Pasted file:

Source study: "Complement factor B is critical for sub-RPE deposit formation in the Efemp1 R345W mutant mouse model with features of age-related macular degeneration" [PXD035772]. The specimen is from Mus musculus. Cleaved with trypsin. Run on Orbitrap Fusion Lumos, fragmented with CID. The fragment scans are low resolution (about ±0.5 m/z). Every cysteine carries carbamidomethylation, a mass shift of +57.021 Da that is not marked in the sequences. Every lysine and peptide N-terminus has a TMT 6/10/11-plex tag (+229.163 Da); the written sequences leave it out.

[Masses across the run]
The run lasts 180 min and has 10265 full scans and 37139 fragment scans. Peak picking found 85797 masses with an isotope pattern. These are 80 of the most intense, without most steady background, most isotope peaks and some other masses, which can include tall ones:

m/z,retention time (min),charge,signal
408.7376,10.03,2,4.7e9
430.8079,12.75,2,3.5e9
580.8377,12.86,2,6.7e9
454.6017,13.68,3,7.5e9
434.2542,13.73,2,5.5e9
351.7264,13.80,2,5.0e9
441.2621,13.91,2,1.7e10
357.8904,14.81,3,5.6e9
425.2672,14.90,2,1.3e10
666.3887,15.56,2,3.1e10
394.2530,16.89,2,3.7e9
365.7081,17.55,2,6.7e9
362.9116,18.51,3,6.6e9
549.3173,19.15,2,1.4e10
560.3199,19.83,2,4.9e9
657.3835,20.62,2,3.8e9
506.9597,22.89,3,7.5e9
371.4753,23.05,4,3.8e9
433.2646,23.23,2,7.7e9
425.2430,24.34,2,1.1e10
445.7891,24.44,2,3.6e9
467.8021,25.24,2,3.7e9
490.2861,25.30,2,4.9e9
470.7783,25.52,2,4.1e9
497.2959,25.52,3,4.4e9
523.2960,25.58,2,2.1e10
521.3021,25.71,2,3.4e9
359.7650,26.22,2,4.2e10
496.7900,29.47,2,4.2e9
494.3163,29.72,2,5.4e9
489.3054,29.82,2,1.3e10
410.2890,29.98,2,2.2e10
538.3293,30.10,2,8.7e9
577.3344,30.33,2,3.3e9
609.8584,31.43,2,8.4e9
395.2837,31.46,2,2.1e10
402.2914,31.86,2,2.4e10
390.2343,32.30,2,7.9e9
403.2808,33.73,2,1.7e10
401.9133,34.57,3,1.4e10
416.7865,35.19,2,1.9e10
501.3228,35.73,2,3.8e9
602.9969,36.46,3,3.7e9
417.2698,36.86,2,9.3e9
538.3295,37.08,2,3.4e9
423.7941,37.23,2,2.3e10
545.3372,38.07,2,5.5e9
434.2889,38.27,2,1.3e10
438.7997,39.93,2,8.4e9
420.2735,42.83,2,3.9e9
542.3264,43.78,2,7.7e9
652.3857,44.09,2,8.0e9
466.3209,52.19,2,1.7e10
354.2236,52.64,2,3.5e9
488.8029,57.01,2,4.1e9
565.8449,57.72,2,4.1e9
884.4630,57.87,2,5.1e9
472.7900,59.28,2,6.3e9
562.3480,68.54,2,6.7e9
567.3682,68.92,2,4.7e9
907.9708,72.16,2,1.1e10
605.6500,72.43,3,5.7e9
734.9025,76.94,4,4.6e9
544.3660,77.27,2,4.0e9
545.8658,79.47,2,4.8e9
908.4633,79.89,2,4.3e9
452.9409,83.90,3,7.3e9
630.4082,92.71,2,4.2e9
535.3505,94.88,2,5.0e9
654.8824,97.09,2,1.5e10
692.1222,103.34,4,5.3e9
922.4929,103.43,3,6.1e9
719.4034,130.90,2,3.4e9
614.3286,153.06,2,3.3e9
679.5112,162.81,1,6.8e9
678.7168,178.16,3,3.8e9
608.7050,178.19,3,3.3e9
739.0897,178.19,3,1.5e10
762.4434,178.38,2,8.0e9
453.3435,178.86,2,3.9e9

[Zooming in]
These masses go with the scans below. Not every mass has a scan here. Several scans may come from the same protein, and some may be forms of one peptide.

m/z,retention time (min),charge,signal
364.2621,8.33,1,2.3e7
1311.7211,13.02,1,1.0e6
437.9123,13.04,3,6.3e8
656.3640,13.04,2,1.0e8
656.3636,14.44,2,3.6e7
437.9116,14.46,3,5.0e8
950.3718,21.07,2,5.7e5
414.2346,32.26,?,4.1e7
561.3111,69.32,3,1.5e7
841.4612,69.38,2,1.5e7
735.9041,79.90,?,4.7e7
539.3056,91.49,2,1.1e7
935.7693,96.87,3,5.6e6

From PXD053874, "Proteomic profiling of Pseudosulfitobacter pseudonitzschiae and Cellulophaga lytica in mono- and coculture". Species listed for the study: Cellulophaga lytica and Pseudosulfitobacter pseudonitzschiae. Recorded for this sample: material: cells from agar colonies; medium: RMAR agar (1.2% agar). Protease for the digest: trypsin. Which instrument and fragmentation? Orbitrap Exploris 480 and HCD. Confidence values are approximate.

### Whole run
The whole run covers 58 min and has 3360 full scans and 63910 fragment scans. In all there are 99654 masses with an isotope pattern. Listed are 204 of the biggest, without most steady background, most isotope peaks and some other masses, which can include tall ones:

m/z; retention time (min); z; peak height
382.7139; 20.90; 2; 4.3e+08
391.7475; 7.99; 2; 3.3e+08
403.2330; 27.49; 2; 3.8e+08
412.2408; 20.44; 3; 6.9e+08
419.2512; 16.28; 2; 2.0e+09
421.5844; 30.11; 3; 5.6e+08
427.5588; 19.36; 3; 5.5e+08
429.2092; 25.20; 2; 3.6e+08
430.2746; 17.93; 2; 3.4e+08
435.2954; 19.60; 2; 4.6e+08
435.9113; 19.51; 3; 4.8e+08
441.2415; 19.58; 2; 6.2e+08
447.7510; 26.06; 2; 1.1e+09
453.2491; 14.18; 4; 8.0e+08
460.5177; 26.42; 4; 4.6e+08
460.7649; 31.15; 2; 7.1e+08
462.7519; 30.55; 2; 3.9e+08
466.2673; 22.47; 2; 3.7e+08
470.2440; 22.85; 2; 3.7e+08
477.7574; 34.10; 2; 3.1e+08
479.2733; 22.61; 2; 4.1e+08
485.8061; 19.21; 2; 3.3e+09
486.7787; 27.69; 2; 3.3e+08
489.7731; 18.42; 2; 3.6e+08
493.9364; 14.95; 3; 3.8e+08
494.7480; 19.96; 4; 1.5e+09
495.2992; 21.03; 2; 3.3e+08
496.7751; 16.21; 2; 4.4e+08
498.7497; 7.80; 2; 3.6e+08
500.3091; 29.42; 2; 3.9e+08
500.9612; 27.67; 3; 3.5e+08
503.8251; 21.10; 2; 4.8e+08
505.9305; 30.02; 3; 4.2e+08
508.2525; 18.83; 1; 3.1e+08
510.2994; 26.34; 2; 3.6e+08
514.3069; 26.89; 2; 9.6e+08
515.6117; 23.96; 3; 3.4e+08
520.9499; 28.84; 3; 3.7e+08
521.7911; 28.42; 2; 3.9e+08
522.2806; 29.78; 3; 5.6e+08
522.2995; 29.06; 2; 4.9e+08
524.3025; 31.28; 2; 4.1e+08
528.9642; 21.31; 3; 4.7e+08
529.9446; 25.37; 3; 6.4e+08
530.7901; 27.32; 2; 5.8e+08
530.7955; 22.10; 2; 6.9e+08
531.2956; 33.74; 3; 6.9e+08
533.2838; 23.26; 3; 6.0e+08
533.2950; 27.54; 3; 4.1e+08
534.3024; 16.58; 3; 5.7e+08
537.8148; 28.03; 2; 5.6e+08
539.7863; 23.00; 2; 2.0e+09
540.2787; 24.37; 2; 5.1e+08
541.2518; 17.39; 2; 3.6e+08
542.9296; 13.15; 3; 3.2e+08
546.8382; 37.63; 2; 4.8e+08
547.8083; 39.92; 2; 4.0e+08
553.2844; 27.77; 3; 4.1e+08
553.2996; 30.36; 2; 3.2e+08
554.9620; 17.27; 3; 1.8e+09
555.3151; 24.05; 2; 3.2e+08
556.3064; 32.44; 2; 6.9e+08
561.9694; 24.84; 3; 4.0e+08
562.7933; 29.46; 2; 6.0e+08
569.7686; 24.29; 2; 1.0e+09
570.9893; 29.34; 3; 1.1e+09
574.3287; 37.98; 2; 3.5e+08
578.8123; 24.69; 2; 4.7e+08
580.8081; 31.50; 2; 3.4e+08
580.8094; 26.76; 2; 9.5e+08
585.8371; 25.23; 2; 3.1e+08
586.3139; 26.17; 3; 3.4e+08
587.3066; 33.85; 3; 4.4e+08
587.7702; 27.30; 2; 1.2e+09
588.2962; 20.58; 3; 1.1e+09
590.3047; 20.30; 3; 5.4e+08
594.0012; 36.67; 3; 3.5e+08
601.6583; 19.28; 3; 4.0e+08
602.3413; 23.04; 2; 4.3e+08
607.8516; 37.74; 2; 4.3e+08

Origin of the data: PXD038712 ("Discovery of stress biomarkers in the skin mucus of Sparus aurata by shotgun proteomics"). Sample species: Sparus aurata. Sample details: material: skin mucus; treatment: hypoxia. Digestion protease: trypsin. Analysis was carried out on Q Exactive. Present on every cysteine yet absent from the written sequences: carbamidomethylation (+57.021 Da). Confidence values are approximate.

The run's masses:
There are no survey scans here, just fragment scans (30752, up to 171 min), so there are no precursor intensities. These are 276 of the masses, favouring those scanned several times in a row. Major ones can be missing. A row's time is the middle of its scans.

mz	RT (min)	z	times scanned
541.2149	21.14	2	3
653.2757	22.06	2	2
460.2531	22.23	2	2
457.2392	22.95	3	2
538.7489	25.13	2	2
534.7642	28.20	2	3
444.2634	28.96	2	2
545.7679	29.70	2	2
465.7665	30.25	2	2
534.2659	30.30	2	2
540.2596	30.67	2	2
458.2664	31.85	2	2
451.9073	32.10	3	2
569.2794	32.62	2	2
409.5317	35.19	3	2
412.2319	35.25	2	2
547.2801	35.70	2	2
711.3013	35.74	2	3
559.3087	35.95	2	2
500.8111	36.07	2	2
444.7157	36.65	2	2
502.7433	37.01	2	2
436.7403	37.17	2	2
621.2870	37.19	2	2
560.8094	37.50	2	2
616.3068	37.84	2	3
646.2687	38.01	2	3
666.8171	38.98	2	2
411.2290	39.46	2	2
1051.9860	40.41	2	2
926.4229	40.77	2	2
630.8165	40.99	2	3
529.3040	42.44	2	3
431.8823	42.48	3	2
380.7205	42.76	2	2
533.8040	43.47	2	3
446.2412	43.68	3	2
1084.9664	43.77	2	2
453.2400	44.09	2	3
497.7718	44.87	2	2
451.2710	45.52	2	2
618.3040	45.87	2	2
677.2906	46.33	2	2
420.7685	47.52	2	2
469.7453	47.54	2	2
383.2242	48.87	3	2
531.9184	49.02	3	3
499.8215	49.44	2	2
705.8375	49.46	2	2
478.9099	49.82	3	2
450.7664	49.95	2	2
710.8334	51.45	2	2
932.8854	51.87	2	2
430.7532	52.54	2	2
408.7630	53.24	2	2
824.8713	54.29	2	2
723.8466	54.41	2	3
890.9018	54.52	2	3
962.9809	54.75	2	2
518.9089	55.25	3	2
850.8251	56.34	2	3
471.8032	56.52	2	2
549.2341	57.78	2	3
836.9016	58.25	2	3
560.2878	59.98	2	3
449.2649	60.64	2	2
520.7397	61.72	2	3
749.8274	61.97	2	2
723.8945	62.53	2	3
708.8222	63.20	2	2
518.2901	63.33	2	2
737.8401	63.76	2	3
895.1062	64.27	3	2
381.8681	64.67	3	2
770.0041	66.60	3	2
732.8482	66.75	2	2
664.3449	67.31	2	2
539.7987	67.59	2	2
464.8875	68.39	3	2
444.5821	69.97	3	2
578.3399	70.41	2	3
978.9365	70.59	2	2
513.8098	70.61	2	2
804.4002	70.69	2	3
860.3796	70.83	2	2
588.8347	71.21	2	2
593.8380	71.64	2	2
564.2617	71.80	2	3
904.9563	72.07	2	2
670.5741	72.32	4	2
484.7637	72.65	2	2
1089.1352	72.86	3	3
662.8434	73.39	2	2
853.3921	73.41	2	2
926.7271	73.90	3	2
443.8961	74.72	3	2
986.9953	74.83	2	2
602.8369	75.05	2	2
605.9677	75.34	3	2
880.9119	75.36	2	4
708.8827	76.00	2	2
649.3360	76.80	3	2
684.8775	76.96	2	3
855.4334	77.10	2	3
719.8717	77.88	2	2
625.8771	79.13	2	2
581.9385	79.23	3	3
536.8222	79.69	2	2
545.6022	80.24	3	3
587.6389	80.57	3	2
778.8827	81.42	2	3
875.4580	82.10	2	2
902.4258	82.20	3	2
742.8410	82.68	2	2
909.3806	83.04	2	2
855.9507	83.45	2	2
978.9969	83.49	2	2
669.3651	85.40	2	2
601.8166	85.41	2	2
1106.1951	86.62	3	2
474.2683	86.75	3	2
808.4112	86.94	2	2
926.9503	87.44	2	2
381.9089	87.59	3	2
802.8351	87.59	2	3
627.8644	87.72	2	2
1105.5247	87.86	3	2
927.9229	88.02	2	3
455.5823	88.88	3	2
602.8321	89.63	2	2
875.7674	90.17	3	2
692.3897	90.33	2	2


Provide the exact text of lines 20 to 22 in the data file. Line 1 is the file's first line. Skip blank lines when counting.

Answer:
657.3835,20.62,2,3.8e9
506.9597,22.89,3,7.5e9
371.4753,23.05,4,3.8e9